Nickel is a metal that may be released from shiny metal objects such as jewellery, buttons, zippers, buckles, glasses, coins, keys, cell phones and tools.
Nickel can penetrate the skin and affect the immune system, causing allergy.
The allergy occurs through long-term close contact with a shiny metal object that releases nickel in certain amounts. Most shiny metal objects are usually not used long-term, leading to only brief use. Therefore, they present no risk of provoking allergy.
Jewellery, eyewear and buckles were previously the leading cause of nickel allergy, but today an EU law puts a limit on how much nickel may be released. However, jewellery and such purchased outside the EU may contain more nickel. Moreover, the law does not provide full protection to all and is not always respected.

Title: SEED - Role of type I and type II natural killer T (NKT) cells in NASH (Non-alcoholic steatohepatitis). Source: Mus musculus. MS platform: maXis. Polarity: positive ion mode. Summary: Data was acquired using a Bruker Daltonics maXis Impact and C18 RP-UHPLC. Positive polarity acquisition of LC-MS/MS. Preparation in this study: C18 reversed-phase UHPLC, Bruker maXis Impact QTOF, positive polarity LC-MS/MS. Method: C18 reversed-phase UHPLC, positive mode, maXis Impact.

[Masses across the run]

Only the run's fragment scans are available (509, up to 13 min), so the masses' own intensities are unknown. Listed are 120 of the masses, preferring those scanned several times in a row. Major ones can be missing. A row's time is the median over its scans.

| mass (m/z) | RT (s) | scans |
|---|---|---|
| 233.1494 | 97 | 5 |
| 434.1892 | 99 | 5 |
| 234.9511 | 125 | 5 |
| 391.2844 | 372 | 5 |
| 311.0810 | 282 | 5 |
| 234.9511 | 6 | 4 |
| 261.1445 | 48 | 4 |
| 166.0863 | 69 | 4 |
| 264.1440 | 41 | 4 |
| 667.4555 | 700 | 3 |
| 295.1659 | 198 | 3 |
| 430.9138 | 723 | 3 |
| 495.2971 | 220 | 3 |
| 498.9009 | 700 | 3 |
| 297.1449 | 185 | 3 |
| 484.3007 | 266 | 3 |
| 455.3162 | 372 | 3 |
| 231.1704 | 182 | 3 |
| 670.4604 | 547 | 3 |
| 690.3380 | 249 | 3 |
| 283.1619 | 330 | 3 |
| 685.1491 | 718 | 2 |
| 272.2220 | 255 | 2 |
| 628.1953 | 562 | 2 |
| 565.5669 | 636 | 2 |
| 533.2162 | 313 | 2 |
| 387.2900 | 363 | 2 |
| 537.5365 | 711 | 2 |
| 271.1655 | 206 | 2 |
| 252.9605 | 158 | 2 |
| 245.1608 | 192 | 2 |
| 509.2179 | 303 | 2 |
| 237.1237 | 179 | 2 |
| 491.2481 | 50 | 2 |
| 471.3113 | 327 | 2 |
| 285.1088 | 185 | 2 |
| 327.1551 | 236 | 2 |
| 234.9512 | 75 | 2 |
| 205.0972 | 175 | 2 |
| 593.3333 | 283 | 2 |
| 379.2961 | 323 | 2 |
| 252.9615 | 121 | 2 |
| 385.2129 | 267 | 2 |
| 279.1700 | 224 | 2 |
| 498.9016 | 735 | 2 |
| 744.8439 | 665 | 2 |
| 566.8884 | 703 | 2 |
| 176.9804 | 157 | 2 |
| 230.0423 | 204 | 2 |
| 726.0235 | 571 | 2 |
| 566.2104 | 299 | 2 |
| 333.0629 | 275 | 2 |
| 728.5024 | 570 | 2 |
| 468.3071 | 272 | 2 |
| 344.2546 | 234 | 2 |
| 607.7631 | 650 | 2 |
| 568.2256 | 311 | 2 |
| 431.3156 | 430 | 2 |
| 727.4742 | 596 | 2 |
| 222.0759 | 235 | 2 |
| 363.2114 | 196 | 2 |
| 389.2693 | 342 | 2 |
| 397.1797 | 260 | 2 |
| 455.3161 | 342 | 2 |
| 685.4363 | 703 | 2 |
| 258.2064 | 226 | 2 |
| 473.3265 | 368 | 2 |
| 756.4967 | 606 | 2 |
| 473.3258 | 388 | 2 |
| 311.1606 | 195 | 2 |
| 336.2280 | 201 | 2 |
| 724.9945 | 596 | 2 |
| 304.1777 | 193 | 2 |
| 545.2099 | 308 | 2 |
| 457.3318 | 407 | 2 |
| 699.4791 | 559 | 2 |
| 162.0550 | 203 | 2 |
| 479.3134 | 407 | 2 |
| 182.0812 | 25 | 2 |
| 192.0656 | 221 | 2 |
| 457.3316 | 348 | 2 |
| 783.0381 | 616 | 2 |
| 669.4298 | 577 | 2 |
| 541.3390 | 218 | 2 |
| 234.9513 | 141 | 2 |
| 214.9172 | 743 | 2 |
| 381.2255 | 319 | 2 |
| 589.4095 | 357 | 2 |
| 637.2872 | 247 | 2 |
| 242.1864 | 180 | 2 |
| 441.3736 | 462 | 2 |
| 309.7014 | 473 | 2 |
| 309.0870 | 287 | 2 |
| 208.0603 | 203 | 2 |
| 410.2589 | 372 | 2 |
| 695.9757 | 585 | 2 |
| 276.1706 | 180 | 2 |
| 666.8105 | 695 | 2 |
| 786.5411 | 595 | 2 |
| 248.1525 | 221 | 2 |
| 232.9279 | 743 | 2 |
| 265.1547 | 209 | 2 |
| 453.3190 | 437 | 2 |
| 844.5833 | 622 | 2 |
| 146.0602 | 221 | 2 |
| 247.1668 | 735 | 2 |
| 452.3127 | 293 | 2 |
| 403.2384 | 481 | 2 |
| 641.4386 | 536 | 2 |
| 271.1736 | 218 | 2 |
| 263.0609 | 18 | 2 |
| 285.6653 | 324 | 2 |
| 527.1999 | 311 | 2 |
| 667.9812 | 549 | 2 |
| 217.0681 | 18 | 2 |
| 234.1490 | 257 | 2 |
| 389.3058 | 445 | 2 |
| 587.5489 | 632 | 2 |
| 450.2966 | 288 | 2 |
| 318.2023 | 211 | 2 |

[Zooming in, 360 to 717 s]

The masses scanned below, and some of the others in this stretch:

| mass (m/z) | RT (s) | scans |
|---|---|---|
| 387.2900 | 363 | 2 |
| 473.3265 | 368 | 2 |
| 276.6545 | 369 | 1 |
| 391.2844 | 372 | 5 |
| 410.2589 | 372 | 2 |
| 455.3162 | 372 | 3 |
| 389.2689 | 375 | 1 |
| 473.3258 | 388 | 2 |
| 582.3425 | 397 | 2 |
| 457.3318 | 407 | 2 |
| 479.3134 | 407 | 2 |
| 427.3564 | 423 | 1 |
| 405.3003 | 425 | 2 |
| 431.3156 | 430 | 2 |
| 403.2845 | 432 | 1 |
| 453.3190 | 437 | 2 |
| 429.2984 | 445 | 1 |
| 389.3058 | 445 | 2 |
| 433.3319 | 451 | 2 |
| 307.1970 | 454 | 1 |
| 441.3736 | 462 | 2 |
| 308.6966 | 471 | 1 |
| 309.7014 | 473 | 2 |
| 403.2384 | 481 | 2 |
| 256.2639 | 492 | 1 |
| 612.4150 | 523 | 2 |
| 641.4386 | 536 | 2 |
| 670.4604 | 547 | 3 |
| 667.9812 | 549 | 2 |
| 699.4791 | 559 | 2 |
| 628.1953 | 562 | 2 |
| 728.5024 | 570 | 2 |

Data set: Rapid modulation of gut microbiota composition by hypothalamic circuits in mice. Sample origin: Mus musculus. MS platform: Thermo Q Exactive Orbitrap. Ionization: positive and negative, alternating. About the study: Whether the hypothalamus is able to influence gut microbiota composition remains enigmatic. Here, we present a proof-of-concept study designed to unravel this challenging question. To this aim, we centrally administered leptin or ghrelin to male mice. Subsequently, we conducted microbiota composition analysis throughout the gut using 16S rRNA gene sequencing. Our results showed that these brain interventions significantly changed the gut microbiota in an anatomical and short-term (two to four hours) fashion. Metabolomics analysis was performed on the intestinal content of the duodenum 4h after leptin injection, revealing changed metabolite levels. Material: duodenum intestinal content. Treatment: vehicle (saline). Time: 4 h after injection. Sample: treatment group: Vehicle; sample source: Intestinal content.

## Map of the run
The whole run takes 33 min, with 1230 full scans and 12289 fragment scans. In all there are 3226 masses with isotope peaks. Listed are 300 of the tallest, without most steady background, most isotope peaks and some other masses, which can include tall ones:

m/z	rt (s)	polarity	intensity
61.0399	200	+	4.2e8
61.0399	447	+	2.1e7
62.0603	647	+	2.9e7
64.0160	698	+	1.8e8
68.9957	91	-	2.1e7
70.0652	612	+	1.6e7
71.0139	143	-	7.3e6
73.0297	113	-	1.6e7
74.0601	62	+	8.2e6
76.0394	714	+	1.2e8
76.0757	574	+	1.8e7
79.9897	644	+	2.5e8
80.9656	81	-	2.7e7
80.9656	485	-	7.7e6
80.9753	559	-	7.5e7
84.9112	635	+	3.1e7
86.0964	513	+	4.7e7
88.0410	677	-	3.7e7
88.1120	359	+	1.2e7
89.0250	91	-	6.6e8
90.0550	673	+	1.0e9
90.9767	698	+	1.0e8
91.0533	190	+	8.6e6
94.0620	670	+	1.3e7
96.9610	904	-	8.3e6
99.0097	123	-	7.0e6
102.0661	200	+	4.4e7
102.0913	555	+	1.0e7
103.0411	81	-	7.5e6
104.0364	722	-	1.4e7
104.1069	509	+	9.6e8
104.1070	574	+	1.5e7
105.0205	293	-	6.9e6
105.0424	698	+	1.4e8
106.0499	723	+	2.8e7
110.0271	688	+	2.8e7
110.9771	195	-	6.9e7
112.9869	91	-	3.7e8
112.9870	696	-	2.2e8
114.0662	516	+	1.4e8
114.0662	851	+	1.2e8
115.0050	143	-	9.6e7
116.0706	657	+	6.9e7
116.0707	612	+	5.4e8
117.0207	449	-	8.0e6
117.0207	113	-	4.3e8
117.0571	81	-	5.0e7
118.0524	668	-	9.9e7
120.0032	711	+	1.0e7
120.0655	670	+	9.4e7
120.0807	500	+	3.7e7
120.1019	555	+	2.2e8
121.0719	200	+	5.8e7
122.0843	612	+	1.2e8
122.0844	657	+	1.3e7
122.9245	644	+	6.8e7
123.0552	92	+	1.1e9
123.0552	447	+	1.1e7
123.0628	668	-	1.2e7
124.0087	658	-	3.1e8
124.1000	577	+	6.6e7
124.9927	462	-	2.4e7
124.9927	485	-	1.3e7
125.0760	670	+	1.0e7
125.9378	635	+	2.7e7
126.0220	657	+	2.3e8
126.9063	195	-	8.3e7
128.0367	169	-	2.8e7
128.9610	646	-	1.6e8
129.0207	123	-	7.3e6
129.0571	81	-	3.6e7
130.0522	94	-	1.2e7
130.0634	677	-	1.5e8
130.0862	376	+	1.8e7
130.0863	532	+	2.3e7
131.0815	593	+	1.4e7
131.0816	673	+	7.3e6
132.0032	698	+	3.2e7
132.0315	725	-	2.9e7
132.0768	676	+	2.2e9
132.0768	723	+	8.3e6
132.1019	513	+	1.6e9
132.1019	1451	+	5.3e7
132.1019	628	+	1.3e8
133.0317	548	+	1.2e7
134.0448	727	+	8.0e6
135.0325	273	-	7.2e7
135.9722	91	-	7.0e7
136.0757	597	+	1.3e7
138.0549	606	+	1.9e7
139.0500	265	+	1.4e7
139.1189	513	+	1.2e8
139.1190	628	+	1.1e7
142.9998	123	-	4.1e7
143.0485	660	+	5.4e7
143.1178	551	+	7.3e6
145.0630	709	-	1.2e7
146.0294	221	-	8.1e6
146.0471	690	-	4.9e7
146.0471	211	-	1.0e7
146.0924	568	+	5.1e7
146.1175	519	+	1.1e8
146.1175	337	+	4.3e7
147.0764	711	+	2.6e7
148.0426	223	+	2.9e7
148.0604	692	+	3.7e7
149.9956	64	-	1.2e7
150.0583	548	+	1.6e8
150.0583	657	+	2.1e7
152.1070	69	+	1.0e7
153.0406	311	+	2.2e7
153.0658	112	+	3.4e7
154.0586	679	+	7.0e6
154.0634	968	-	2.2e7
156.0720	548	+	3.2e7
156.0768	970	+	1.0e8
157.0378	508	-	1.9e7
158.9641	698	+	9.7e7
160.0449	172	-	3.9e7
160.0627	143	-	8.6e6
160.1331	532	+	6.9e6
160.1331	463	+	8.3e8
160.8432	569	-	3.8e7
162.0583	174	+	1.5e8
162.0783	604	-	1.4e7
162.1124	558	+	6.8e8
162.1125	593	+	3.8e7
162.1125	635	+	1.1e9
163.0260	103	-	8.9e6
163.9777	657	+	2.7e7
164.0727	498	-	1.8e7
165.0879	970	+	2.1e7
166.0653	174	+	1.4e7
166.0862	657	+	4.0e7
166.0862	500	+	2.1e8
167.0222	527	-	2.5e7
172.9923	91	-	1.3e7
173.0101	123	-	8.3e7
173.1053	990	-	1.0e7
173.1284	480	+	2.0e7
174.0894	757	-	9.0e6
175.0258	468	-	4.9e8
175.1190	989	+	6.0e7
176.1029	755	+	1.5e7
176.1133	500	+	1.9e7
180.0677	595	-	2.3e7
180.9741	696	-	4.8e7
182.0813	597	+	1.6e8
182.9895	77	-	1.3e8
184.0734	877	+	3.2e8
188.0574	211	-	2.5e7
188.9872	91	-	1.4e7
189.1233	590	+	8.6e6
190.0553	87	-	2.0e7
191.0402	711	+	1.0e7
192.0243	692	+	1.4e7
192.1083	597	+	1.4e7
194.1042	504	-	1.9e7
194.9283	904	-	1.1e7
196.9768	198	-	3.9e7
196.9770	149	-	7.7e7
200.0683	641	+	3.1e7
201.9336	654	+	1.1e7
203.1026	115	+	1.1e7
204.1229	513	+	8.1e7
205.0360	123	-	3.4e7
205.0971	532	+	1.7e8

Nickel may also be released from:
Cell phones where metal parts are in contact with skin. In 2008 The National Allergy Research Centre surveyed the nickel release from 41 cell phones from two different international companies, which jointly accounted for approx. half the market in Denmark. 19,5 percent of the phones released nickel from one or more places that could be in contact with the skin, typically logos, buttons and casing. 7,3 percent released nickel from several areas of the phone.
Tools may have parts containing nickel that may come into contact with the skin (Liden et al, 1998).
Stainless steel may contain nickel, but release quantities are normally so small that it rarely causes eczema in allergic persons through general use. However, it can be a problem in specific professions.
Nickel in the diet may cause eczema on the hands of some nickel-sensitive people. Consult a doctor before embarking on any type of diet therapy.
Toys and musical instruments are also in the searchlight as possible triggers of nickel allergy, but there is a lack of studies in this area.
Nickel is used additionally in the industry.